Meaning, more shows and less lead time for designs, as well as an increased focus on resort collections, which, Menkes says, can account for up to three-quarters of annual profits. All told, some brands are aiming to put on around ten shows a year — the usual ready-to-wear collections, plus resort, couture, menswear, pre-fall, promotional shows, and often a few catered just towards extremely wealthy client bases in Asia, Dubai, Moscow, and Brazil. Of course, this takes its toll on the designers. Though there are probably a million reasons that went into the tragic suicide of Alexander McQueen, or the very-public breakdown of John Galliano, Menkes isn't wrong to suppose that the increasingly stressful production cycle — which treats designers more like lab rats than vital individuals with endless creative license — played its part. There is less and less time for the things that often give way to the best collections: Wild and randomly-sourced inspiration and brainstorming, or just running with a crazy hunch.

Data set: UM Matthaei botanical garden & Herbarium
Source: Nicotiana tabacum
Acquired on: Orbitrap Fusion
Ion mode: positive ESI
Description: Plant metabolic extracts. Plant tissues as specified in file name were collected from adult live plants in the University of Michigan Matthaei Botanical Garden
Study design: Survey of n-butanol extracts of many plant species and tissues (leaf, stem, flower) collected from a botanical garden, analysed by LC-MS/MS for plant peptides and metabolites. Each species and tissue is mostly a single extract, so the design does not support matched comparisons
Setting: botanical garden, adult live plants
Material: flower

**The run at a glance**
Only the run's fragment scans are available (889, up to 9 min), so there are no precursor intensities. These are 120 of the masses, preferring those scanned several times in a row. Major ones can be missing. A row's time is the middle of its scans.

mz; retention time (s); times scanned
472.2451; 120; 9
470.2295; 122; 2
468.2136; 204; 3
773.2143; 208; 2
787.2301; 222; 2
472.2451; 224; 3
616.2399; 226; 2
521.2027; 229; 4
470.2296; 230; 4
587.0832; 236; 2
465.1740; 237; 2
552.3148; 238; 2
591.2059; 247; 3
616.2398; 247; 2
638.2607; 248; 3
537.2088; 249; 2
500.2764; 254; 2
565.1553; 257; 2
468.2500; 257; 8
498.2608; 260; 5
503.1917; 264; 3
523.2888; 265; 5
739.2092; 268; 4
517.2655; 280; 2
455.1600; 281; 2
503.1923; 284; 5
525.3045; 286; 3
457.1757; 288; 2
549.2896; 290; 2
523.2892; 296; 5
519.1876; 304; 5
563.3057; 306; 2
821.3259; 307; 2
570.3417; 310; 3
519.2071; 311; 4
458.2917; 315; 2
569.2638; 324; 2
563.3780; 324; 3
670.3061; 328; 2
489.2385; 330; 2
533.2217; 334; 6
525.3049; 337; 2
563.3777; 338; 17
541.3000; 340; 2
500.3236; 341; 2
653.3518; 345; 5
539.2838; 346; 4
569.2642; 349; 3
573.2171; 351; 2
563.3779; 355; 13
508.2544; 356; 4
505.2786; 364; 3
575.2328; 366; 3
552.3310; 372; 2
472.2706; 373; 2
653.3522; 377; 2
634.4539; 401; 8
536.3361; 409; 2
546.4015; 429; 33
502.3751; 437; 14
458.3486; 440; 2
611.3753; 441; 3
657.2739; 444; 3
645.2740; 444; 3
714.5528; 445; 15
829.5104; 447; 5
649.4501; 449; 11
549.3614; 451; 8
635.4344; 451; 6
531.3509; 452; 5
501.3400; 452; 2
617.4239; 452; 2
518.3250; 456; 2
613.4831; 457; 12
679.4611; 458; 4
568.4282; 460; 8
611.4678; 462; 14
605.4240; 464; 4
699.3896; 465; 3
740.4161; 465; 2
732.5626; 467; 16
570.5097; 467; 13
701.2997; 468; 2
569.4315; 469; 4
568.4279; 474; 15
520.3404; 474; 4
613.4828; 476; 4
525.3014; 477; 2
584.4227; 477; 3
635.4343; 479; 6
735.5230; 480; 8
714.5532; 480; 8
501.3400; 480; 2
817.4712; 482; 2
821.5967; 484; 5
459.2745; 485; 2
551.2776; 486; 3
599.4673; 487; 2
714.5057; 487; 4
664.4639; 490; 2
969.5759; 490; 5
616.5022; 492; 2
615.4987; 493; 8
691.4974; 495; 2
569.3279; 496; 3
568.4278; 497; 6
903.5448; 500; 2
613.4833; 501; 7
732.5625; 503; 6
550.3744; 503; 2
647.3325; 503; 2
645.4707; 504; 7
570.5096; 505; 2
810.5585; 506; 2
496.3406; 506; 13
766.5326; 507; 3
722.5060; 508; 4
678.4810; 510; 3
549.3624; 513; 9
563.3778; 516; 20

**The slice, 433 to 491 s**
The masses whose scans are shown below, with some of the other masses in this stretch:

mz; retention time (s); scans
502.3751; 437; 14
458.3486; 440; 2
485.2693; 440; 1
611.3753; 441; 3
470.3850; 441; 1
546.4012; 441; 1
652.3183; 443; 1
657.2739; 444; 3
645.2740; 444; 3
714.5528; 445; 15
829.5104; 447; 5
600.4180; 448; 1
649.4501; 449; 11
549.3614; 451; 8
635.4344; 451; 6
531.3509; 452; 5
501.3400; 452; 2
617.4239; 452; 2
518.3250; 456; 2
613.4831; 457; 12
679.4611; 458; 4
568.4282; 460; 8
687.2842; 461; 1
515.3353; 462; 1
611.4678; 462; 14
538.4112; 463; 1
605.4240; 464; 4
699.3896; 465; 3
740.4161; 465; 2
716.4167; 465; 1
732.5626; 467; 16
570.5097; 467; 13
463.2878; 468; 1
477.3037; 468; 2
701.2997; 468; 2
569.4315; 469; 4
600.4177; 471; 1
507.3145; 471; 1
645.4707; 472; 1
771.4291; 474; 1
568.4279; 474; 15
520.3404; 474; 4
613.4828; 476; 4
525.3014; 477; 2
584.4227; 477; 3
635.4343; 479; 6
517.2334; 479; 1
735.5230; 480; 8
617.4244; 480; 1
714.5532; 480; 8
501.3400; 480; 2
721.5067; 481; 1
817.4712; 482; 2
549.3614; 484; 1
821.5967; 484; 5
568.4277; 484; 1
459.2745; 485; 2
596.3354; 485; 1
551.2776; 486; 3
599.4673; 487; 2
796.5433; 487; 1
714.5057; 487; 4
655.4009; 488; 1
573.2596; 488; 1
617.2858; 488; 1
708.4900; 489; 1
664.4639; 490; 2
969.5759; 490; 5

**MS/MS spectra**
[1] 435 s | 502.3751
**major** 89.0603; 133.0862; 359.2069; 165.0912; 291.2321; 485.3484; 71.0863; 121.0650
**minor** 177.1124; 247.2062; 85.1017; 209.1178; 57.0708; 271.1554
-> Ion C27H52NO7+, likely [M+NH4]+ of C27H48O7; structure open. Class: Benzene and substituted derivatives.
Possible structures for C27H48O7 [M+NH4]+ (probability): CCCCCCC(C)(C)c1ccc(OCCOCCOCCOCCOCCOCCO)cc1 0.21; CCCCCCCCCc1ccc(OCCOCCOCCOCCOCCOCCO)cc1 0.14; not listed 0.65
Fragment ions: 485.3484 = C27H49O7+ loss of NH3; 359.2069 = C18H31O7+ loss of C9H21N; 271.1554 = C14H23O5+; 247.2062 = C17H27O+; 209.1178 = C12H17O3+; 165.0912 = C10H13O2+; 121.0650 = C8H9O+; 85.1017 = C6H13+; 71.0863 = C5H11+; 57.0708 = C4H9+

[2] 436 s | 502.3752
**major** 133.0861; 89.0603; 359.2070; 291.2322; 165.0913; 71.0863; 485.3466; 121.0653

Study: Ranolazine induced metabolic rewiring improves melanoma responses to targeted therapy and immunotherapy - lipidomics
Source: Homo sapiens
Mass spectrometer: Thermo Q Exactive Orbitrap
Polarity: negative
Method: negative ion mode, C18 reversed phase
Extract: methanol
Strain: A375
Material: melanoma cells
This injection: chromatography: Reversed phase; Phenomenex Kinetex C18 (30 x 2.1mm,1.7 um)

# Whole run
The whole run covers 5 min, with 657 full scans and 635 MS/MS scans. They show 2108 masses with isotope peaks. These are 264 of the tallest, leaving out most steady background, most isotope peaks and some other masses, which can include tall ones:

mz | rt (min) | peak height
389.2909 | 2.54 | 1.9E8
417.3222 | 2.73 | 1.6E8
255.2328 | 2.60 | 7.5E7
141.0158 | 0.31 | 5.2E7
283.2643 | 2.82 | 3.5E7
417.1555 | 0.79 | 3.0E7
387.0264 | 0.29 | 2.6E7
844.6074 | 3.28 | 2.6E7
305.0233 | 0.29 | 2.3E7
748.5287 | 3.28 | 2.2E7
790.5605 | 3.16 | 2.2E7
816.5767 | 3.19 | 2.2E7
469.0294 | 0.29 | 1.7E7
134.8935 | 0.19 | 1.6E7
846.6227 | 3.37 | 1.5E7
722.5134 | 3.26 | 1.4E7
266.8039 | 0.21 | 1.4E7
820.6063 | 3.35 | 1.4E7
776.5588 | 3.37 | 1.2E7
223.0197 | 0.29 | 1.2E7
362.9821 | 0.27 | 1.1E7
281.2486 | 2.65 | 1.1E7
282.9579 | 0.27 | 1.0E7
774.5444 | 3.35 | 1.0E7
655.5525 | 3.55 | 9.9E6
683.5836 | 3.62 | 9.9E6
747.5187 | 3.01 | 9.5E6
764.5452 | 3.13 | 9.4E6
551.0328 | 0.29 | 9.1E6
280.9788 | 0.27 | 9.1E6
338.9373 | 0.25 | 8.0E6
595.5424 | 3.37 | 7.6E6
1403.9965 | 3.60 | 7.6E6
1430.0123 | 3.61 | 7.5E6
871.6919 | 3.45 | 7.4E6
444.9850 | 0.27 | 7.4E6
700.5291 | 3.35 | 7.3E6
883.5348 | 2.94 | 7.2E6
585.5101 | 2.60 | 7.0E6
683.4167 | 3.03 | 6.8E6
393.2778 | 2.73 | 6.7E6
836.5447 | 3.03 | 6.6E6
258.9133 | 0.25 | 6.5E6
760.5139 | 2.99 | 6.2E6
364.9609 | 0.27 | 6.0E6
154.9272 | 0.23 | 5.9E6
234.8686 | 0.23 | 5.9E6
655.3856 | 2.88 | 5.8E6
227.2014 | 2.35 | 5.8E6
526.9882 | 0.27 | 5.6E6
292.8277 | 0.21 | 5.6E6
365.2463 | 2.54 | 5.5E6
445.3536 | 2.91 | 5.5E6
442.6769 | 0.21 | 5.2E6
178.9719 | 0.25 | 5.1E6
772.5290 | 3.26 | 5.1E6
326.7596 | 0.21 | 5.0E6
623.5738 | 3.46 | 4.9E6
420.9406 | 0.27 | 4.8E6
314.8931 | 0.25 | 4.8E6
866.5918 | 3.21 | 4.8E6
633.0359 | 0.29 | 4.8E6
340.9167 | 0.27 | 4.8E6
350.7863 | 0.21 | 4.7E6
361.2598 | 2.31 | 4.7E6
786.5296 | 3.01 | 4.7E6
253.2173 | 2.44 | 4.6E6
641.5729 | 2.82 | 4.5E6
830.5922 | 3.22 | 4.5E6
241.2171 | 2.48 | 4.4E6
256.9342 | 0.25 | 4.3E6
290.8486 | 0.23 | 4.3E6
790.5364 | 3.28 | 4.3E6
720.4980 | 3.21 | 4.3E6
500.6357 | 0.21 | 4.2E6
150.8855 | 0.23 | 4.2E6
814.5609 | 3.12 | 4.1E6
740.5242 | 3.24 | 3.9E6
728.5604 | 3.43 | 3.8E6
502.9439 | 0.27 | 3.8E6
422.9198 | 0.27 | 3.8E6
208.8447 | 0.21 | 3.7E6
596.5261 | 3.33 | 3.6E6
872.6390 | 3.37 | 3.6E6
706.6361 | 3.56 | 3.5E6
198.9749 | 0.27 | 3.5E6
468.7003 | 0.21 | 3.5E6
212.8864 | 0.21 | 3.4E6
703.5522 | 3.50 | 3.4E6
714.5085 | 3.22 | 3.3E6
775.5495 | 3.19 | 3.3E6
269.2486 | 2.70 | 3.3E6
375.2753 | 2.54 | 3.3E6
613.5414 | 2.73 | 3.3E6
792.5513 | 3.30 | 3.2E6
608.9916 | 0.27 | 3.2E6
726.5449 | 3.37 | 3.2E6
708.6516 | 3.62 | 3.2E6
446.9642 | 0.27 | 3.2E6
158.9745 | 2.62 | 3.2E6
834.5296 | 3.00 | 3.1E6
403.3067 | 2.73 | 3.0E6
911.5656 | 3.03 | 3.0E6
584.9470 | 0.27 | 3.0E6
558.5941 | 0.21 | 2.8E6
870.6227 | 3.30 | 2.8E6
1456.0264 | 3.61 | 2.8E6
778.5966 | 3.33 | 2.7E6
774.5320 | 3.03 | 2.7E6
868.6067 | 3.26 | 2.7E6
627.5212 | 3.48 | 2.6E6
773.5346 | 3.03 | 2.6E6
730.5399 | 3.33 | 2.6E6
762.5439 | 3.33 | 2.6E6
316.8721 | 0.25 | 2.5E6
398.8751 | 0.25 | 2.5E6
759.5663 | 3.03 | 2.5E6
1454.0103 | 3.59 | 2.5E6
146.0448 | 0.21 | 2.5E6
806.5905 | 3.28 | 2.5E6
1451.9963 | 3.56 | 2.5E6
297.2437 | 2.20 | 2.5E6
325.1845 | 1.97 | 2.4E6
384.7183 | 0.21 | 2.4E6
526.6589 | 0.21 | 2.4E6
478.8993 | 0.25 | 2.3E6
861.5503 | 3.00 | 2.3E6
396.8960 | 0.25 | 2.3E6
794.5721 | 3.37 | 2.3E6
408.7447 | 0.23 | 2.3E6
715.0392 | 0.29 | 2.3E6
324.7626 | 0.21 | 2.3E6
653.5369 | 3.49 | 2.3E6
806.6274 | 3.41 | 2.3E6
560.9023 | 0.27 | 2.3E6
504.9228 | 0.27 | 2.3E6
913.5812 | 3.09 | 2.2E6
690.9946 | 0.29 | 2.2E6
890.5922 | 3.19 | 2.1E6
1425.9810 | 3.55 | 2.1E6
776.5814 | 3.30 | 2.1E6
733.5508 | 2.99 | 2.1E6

For our part, we'd argue that it's not more, more, more that will save luxury; it's maintaining exclusivity, mystique, and a certain craziness of design that simply can't be copied. H&M is never going to come out with, for example, a carbon-copy McQueen gown, because there are only a handful of people in the world who would dare to wear such a thing. As the aforementioned emerging markets continue to grow and look for something that will justify "new money" with taste and elite access, there's a good chance that the intersection of the people who will wear the more high-concept designs and the people who can afford to do so will only get bigger. (T Magazine)